Two courtier families are shown, each one through an individual portrait that contains within the type. That of Cels [17](II,39) shows a character where those qualities of mediator and informer are both to encounter. The profound and extended knowledge of the “actual rumors”, of the intimate, family secrets join the intention of avoiding fights. That’s why those as Cels, have always “the attitude of some important and mysterious diplomat recently returned from an embassy”.

Cimon and Clitandru (VIII, 19) represent a character, that at a first level, it is very close to that of the inaccessible people (IX, 32)[18]. They have the same arduous feverishness, the same agitation of the human marionette , but inaccessible, “they are those who the others need them, whom they depend upon”. Their appearance is nothing more than a way of satisfying their appetite of annoying and damaging. Cimon and Clitandru’s attitude is less offensive. (It makes us think to a weak vanity). They are pure courteous, nice: “who saw them walking? You see them running, talking in a hurry…” But who could believe, observing them that “they are those who have to solve all the problems of the entire state” is wrong. Their only job is that of “being seen over and over again and they never go to sleep until they have finished such a serious job and so useful for the state”.

Several types of courtier don’t live in the Characters than through the term that resumes their whole nature. These are the slyboots, the libertines and the hypocrites (XVI, 26….; their attitudes are generally those of the courtier, without any artificial things or intrigue; they “adopt them happily, sincerely, without any cunning or dissimulation”). Usually the quick description of a certain general tendency substitutes this unique term; it is the case of those who abuse of the present moments, don’t enjoy them. (VIII, 95)[20]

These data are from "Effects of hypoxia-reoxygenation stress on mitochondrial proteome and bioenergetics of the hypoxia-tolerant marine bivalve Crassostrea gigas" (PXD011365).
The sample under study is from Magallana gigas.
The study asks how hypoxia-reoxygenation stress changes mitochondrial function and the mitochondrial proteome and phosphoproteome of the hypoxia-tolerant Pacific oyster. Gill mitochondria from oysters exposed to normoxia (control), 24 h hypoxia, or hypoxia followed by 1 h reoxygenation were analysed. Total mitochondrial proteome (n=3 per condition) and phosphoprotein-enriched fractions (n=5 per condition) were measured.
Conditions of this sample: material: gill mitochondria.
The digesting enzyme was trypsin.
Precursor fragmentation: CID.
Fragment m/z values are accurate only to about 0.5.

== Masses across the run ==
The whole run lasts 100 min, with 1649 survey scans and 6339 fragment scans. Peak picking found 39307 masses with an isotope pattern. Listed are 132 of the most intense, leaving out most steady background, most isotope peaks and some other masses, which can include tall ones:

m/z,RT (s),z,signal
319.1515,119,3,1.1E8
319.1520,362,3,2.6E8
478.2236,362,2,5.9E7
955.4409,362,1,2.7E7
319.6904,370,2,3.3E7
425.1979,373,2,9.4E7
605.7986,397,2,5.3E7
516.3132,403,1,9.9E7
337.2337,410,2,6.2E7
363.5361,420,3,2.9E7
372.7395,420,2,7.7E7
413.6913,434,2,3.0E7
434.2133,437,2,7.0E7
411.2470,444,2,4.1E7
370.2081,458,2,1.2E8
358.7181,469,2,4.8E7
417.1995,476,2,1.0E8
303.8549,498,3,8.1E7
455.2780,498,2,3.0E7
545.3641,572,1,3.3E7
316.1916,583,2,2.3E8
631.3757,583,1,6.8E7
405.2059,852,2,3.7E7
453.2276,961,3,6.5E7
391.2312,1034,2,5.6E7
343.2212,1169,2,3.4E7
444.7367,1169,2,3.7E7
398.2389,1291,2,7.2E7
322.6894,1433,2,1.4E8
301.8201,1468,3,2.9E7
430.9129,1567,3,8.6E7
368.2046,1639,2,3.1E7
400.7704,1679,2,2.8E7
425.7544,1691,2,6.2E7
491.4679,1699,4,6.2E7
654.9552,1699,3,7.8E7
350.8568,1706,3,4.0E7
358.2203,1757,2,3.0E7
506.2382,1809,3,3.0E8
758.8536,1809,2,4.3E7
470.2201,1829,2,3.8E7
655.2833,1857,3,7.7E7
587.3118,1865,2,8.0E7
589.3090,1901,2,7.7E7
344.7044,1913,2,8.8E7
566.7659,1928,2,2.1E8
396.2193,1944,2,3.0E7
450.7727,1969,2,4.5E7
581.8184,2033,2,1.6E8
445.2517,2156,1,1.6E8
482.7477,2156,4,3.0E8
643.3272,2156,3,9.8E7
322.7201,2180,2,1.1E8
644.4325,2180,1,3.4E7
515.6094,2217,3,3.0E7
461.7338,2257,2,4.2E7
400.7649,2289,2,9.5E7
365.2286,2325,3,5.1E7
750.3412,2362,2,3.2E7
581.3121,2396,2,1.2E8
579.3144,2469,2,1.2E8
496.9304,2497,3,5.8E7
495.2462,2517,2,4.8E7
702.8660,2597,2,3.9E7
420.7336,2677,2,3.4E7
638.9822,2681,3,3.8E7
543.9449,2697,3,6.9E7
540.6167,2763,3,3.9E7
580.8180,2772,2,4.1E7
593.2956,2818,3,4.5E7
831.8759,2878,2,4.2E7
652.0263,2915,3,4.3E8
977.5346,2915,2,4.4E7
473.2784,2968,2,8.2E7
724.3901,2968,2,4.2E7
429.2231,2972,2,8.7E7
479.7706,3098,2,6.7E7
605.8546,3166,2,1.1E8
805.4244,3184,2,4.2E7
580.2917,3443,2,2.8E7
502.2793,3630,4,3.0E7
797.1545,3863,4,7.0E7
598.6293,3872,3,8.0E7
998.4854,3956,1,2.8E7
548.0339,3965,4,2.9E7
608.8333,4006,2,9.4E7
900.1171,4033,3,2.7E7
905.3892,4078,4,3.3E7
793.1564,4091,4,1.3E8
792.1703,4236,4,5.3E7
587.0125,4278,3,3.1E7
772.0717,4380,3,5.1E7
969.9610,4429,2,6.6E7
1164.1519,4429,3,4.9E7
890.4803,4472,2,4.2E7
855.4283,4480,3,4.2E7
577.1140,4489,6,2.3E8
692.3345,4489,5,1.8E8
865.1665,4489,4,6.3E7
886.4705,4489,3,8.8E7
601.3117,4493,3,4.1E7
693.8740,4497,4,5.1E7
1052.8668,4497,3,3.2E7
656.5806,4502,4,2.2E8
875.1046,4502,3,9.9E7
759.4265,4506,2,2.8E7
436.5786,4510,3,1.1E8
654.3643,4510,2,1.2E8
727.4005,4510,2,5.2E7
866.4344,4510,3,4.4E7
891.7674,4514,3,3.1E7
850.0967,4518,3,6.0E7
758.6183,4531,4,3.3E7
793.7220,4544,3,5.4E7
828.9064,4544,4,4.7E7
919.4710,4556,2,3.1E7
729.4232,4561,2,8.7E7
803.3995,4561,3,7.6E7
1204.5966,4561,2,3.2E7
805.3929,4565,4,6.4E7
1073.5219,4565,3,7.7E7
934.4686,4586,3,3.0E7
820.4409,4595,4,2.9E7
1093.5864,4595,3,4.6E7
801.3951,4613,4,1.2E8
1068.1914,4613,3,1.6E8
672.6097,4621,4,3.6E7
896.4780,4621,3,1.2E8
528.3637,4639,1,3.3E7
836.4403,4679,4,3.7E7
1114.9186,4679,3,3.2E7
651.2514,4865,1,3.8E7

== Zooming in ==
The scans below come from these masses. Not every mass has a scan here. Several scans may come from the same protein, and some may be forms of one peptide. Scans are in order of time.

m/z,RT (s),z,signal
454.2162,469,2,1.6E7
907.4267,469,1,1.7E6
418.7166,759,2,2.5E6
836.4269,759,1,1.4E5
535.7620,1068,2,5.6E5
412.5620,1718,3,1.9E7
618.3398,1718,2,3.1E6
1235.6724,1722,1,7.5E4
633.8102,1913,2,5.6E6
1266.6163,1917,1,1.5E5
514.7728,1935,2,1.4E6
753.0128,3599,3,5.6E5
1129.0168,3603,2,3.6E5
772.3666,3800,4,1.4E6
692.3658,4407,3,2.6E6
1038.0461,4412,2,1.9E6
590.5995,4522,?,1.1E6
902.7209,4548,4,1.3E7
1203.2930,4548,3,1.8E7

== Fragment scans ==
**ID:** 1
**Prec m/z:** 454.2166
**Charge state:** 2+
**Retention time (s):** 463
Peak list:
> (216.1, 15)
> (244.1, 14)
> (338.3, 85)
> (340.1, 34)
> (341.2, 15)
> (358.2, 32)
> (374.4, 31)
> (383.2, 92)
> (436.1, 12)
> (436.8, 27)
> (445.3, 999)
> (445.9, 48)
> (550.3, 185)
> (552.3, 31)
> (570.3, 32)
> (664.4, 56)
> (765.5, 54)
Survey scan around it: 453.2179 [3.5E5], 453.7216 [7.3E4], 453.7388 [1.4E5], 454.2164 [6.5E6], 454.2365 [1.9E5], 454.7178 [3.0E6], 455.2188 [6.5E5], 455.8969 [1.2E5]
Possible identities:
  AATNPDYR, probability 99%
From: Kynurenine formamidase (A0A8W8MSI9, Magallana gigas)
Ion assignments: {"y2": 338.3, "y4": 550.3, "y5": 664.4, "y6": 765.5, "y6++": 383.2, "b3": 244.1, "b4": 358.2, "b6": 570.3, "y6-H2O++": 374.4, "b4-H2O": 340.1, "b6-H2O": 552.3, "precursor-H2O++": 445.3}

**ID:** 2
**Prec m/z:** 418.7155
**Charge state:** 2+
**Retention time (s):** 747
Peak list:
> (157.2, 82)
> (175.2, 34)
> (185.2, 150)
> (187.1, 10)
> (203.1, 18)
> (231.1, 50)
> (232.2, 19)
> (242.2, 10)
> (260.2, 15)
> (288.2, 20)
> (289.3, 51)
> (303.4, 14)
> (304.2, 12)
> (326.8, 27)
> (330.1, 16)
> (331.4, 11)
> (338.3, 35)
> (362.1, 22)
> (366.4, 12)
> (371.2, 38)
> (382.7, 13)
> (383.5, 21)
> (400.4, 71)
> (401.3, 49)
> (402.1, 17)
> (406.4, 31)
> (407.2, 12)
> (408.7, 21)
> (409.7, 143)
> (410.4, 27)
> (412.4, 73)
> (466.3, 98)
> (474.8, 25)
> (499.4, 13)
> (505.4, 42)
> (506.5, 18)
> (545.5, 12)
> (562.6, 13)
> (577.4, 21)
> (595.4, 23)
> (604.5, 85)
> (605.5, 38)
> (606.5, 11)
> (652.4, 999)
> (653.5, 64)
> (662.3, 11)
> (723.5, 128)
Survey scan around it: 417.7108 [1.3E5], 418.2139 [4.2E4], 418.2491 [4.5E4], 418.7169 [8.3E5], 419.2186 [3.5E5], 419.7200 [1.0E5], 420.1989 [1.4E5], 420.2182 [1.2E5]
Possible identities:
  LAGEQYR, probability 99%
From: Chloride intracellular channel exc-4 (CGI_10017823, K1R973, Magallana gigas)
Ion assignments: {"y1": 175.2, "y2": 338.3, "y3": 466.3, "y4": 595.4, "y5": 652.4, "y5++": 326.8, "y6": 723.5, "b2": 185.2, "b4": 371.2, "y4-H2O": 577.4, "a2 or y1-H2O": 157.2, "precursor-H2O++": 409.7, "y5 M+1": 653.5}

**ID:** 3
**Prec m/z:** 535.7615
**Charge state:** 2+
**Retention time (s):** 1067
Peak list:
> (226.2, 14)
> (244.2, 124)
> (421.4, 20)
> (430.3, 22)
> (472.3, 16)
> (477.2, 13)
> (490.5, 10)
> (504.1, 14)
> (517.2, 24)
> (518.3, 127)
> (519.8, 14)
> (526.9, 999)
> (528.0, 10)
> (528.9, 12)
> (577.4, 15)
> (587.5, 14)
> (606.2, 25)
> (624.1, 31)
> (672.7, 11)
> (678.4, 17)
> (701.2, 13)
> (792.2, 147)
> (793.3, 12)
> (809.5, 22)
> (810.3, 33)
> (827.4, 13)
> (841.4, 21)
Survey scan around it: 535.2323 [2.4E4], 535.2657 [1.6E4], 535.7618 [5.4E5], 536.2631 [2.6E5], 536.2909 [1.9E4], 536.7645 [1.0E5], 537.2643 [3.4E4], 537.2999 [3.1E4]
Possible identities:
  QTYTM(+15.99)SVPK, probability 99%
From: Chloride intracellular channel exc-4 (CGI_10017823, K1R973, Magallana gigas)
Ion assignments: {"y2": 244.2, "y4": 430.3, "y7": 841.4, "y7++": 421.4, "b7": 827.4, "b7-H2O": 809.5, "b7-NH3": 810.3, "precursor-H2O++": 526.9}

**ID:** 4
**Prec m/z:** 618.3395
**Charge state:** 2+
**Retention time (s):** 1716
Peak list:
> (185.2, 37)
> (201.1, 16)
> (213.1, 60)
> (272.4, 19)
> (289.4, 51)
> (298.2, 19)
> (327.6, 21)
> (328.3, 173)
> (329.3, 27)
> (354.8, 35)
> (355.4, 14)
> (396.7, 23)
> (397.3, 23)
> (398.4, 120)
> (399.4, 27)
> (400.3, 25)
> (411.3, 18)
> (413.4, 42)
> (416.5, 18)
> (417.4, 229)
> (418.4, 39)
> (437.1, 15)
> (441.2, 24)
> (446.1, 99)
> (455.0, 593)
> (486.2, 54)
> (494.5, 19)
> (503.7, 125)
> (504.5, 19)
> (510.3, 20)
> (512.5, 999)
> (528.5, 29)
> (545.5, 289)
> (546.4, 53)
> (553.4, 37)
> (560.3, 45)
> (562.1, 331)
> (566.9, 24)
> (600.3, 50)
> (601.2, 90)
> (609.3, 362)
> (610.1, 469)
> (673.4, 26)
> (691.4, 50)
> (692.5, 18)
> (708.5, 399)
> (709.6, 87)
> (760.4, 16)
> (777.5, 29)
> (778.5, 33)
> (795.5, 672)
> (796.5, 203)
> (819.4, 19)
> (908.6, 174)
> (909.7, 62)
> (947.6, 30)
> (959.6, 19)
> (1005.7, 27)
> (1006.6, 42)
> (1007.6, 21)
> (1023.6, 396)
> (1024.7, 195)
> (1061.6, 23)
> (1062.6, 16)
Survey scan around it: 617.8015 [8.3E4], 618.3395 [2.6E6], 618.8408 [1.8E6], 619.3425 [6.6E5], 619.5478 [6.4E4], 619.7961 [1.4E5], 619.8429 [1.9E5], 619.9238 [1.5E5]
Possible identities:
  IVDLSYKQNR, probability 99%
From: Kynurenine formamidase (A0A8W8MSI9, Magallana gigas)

Finally, in his purest way, La Bruyère judges and bewails a whole category of people that worth nothing, describing their gestures: Many men drag out their lives at Court embracing and congratulating those who receive favours, and die there at last, having gained nothing. (VIII, 47)[21]

La Bruyère’s man does not fall apart of his interiority, as happens at Rochefoucauld, by the dissociation of his will and the metamorphoses of his own vanity, but rather, of his exteriority under the effect of the social constraints. In this way, the social manners transform him into an imperceptible and continuous changing human being: men, from one point of view, are not fickle, or are fickle only in trivial matters. They change their habits, their language, manners and conventions; they retain their evil ways, firm and constant in wrongdoing, or in indifference towards virtue. (Of Man, 2)

The city is another great social theatre where the Characters’ crowd evolves. It is known, that, basically, the purposes that make the people act are exactly the same that exist at the court too; all the passions that are to be blame don’t flower here less than they do it at the Great Nobles or at the Courtiers. Nevertheless, some remarks that La Bruyère makes are true only for the city. One of them regards the division of the city “in various societies” hostile one to the others, after the rules of some species of self-collective love: The town is divided into various groups, which form so many little states, each with its own laws and customs, its jargon and its jokes. While the association holds and the fashion lasts, they admit nothing well said or well done except by one of themselves, and they are incapable of appreciating anything from another Source, to the point of despising those who are not initiated into their mysteries. (VII, 4) (.)”[22]